St. Helen's Bishopsgate
St Helen’s Bishopsgate is built in the Gothic style and contains a nunnery church and a parish church side by side. The nun’s nave occupies the northern church, while the parish nave occupies the southern church. A fourteenth-century arcade, which was likely screened prior to the Dissolution, divides the two churches with four bays towards the west, and two arches towards the east. Most of the outer structure is from the thirteenth century; there are, however, sections from the twelfth, fourteenth, fifteenth, and sixteenth centuries. The architecture employs reigate stone rubble for the flintwork. The west windows have depressed arches and were constructed in 1475, but the glass is from the twentieth century. The church also still owns thirteen fifteenth-century stalls from the nuns’ choir. During the middle ages, the cloister, chapter house, dorter sub vault, and other sections of the convent were attached to the nun’s church; unfortunately, these sections have been either destroyed or buried. After the church was damaged by terrorist bombs in the early 1990s, architect Quinlan Terry controversially re-ordered the church, so the interior differs from the medieval construction.
In the early thirteenth century, William, son of William the goldsmith, established the Benedictine convent at St Helen’s Bishopsgate. The parish church was built by 1140, or possibly earlier, and had been granted to the deans and canons of St Paul’s. The parish church was dedicated to St Helena, Roman Emperor Constantine’s mother, who had supposedly uncovered the remnants of the cross, or the True Cross, upon which Jesus was crucified. In the middle ages, St Helen’s Bishopsgate was located between Bishopsgate Street and St Marie Street. In 1285, King Edward I presented a piece of the True Cross to the nuns, which indicates the importance of the convent and its connection to St Helena. Throughout the middle ages, patrons, such as John de Etton in 1346, bequeathed substantial property to St Helen’s for chantries. This property must not have been sufficient to sustain the nunnery, for it experienced great financial difficulty in 1350.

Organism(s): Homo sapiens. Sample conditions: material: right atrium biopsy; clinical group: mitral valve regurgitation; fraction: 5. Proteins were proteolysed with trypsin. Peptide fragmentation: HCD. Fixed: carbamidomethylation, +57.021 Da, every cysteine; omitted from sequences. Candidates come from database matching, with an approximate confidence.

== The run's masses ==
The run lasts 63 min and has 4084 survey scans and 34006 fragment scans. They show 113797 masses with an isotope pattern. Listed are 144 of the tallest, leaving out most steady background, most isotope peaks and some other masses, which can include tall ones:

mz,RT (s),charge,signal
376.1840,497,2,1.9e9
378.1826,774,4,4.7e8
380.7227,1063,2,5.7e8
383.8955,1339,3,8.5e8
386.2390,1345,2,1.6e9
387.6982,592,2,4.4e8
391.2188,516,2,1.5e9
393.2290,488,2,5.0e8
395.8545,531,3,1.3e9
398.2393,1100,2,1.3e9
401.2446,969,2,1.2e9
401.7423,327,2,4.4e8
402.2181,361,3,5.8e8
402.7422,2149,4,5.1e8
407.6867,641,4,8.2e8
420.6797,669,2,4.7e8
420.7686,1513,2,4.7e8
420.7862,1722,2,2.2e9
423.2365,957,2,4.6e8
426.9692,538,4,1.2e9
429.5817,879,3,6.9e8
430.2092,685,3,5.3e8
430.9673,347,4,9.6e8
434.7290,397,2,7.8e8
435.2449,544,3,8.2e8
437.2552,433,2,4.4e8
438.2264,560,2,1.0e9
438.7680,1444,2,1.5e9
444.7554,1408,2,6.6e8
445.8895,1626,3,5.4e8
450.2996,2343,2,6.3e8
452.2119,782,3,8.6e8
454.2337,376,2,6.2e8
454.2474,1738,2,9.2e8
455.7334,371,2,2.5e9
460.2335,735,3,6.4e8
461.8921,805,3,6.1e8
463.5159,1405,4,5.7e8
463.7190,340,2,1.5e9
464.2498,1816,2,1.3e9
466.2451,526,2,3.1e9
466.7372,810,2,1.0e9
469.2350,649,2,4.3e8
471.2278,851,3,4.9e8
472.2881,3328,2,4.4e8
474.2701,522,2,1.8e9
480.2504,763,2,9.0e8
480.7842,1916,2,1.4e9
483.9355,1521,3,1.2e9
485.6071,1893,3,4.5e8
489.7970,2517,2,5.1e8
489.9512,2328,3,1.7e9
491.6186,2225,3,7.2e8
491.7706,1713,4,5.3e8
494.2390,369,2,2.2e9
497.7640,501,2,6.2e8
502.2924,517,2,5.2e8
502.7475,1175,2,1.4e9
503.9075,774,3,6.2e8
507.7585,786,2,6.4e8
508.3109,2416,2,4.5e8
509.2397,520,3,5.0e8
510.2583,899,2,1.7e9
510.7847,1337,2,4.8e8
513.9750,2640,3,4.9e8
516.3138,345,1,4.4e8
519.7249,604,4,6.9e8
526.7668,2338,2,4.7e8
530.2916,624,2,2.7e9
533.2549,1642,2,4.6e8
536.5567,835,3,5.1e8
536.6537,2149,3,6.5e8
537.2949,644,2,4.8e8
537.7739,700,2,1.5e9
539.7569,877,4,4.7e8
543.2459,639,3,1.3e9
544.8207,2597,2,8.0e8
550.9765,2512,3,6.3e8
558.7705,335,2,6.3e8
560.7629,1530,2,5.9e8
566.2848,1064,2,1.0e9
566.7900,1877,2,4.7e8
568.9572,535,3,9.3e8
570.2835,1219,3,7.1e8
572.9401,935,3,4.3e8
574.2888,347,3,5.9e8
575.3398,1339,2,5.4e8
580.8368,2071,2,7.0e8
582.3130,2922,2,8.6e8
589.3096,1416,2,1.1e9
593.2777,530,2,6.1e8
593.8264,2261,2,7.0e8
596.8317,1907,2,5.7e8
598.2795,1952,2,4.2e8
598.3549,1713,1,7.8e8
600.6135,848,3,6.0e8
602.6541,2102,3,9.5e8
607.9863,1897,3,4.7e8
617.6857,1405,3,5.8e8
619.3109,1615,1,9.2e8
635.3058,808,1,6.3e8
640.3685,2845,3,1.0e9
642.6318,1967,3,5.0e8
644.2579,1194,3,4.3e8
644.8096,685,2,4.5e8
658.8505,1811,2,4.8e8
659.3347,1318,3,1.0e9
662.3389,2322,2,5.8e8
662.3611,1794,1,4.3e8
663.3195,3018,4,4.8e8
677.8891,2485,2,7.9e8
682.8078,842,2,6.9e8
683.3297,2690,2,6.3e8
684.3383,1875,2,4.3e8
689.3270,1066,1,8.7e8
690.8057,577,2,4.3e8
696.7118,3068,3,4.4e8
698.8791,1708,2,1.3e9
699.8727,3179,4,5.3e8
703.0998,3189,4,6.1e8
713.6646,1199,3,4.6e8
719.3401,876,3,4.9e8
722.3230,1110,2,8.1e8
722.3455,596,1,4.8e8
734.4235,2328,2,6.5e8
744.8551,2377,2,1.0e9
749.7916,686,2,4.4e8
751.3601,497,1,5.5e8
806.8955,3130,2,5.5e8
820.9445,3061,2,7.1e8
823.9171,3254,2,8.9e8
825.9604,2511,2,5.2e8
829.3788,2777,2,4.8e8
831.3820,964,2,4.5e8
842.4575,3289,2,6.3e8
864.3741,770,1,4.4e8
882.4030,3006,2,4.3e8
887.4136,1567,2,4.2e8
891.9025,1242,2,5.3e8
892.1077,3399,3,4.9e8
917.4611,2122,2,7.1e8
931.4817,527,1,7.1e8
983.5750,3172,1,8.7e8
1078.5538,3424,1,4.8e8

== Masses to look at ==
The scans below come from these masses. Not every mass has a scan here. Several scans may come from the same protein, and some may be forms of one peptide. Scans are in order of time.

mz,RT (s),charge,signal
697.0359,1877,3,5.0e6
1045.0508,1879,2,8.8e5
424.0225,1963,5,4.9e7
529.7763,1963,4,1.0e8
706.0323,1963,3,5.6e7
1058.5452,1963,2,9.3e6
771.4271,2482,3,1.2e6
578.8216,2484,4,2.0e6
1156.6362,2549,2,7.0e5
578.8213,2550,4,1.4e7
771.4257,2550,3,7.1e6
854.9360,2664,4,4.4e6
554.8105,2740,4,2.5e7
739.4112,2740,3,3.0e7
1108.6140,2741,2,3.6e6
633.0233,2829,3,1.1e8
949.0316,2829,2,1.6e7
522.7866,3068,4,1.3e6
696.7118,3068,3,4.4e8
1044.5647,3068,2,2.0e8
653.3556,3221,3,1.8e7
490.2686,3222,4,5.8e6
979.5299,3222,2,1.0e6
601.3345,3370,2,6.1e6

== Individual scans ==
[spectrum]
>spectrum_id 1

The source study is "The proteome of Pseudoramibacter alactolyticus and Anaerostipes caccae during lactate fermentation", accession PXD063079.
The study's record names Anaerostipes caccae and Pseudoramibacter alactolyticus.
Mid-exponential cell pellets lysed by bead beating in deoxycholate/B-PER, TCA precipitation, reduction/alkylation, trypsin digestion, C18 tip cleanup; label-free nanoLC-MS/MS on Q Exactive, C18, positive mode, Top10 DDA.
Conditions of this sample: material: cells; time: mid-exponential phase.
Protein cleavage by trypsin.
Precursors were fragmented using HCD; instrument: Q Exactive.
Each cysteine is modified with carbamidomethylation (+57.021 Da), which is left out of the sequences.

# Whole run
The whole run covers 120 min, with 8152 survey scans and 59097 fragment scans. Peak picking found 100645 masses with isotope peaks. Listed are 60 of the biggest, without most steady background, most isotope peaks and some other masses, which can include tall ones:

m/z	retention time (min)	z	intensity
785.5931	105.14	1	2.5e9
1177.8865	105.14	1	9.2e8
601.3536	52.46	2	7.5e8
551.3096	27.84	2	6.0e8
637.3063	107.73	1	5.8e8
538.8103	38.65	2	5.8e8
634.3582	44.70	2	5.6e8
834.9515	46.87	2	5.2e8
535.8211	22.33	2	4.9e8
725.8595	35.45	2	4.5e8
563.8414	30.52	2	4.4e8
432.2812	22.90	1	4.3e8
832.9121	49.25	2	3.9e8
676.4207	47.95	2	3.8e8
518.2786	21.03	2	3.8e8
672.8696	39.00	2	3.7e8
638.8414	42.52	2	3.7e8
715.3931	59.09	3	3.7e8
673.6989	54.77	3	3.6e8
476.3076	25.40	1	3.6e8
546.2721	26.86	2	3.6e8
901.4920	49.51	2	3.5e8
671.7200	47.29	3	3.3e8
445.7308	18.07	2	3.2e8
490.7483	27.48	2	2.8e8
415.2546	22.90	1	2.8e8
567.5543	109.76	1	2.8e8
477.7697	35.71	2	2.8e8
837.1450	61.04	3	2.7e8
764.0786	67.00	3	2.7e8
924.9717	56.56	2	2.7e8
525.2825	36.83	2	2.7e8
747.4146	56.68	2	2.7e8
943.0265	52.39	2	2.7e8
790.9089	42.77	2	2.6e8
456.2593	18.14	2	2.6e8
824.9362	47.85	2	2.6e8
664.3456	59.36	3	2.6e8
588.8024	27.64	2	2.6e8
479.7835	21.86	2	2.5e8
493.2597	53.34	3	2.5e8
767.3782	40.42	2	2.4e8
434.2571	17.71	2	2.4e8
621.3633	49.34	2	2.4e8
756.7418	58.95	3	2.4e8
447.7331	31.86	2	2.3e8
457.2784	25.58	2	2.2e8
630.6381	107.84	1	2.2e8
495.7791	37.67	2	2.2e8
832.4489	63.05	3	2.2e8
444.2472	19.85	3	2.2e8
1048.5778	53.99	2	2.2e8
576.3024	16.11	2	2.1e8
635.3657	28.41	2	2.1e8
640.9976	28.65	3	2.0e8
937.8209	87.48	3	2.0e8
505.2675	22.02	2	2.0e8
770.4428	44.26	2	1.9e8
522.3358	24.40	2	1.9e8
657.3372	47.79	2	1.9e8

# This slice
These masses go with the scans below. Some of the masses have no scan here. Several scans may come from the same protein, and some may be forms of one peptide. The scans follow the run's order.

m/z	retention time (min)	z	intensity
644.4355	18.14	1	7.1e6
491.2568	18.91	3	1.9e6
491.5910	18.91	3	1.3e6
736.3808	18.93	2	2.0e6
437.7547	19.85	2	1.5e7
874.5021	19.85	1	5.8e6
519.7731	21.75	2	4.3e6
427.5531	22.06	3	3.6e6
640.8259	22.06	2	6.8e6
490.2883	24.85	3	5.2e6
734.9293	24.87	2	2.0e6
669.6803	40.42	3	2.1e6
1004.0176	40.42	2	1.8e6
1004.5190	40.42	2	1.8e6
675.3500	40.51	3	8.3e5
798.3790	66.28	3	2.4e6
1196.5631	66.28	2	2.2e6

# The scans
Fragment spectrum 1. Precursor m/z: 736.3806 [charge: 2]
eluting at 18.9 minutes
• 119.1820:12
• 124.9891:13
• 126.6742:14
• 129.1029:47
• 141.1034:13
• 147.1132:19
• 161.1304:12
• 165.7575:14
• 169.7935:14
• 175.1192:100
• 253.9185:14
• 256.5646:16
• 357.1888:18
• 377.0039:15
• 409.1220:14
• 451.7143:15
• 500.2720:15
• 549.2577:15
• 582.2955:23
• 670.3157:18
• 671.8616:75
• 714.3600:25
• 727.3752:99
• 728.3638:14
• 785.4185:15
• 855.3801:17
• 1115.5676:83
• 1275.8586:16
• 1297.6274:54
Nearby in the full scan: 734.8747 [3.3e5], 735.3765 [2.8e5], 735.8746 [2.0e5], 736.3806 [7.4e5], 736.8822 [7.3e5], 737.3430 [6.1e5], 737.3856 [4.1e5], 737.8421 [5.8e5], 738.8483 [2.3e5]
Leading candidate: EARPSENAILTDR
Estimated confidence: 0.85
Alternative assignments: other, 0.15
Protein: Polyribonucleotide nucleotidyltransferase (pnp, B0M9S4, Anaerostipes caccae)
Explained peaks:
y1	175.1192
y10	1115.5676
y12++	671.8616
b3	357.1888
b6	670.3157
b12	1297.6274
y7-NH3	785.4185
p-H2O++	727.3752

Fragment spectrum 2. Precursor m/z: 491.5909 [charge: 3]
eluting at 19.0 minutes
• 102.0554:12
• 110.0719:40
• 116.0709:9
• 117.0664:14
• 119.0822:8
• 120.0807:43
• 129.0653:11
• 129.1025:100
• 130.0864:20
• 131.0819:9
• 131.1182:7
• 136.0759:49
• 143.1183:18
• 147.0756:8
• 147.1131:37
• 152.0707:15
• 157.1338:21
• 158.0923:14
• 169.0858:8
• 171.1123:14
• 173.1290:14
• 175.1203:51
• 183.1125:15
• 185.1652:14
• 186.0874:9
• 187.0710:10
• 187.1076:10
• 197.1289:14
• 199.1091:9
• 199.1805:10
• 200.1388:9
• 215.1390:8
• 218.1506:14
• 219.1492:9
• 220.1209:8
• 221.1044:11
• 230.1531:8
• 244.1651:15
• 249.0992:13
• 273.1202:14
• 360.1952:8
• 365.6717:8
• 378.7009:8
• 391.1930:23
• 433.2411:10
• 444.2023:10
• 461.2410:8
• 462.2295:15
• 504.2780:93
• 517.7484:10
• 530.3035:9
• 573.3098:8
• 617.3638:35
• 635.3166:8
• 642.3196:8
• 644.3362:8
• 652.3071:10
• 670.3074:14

In 1379, St Helen’s Bishopsgate was made up of a prioress and eleven nuns, and similarly, in 1539, the convent was made up of a prioress and fourteen nuns, indicating a sustained number of nuns throughout the centuries. According to a study of six London nunneries from 1370 to 1540, a substantial number of the nuns were born to London citizens. In addition, beginning in the late thirteenth century, young women boarded at the nunnery were educated there. Among the nuns, there were occasional disagreements and transgressions. For example, in 1385, a nun named Joan Heyronne, suffering from gout, convinced the pope to provide her with a yearly ten pound allowance to support her. Her prioress, Constance, responded to the news by locking Joan in her room with minimal food until the dean and chapter of St Paul’s intervened. Around 1432, a prioress was also reprimanded for owning too many dogs, while in 1385, nuns were reprimanded for kissing secular persons. Judging from this documentary evidence, the level of devotion among the nuns to their vows of chastity, poverty, and obedience likely waxed and waned.
Today, St Helen’s Bishopsgate is still home to a number of tombs and funerary monuments from medieval patrons. In 1535, 85 percent of St Helen’s income came from the city of London, which illustrates the importance of these wealthy parishioners. Funerary monuments of prestigious patrons were often placed near the altar of a church in order to be closest to the east. In this fashion, the tombs of Sir John Crosby of Crosby Hall, who died in 1476, and that of his wife were located near the altar in the east end of the church. Similarly, the brasses of Thomas Wylliams, who died in 1495, and his wife Margaret were placed in one of the chapels. These funerary monuments indicate that St Helen’s had quite a number of prestigious patrons—such as merchants, mayors, and guild members—than most nunneries during the middle ages.
Although much of St Helen’s Bishopsgate remains as it was in the medieval period, the Dissolution did leave its impact on the structure. The nuns submitted the convent to the Crown on November 25, 1538. Then, the Leathersellers transformed the dormitory into a sixteenth century hall, but they did leave the vaults intact. In addition, the Leathersellers also made the nuns’ chapter house into a company parlor. Unlike other parish churches, the Anglican Church adapted the church for its own use, which led to much of the structure’s preservation. In fact, St Helen’s Bishopsgate continues to this day to be an active place of worship.
- Sydney Morris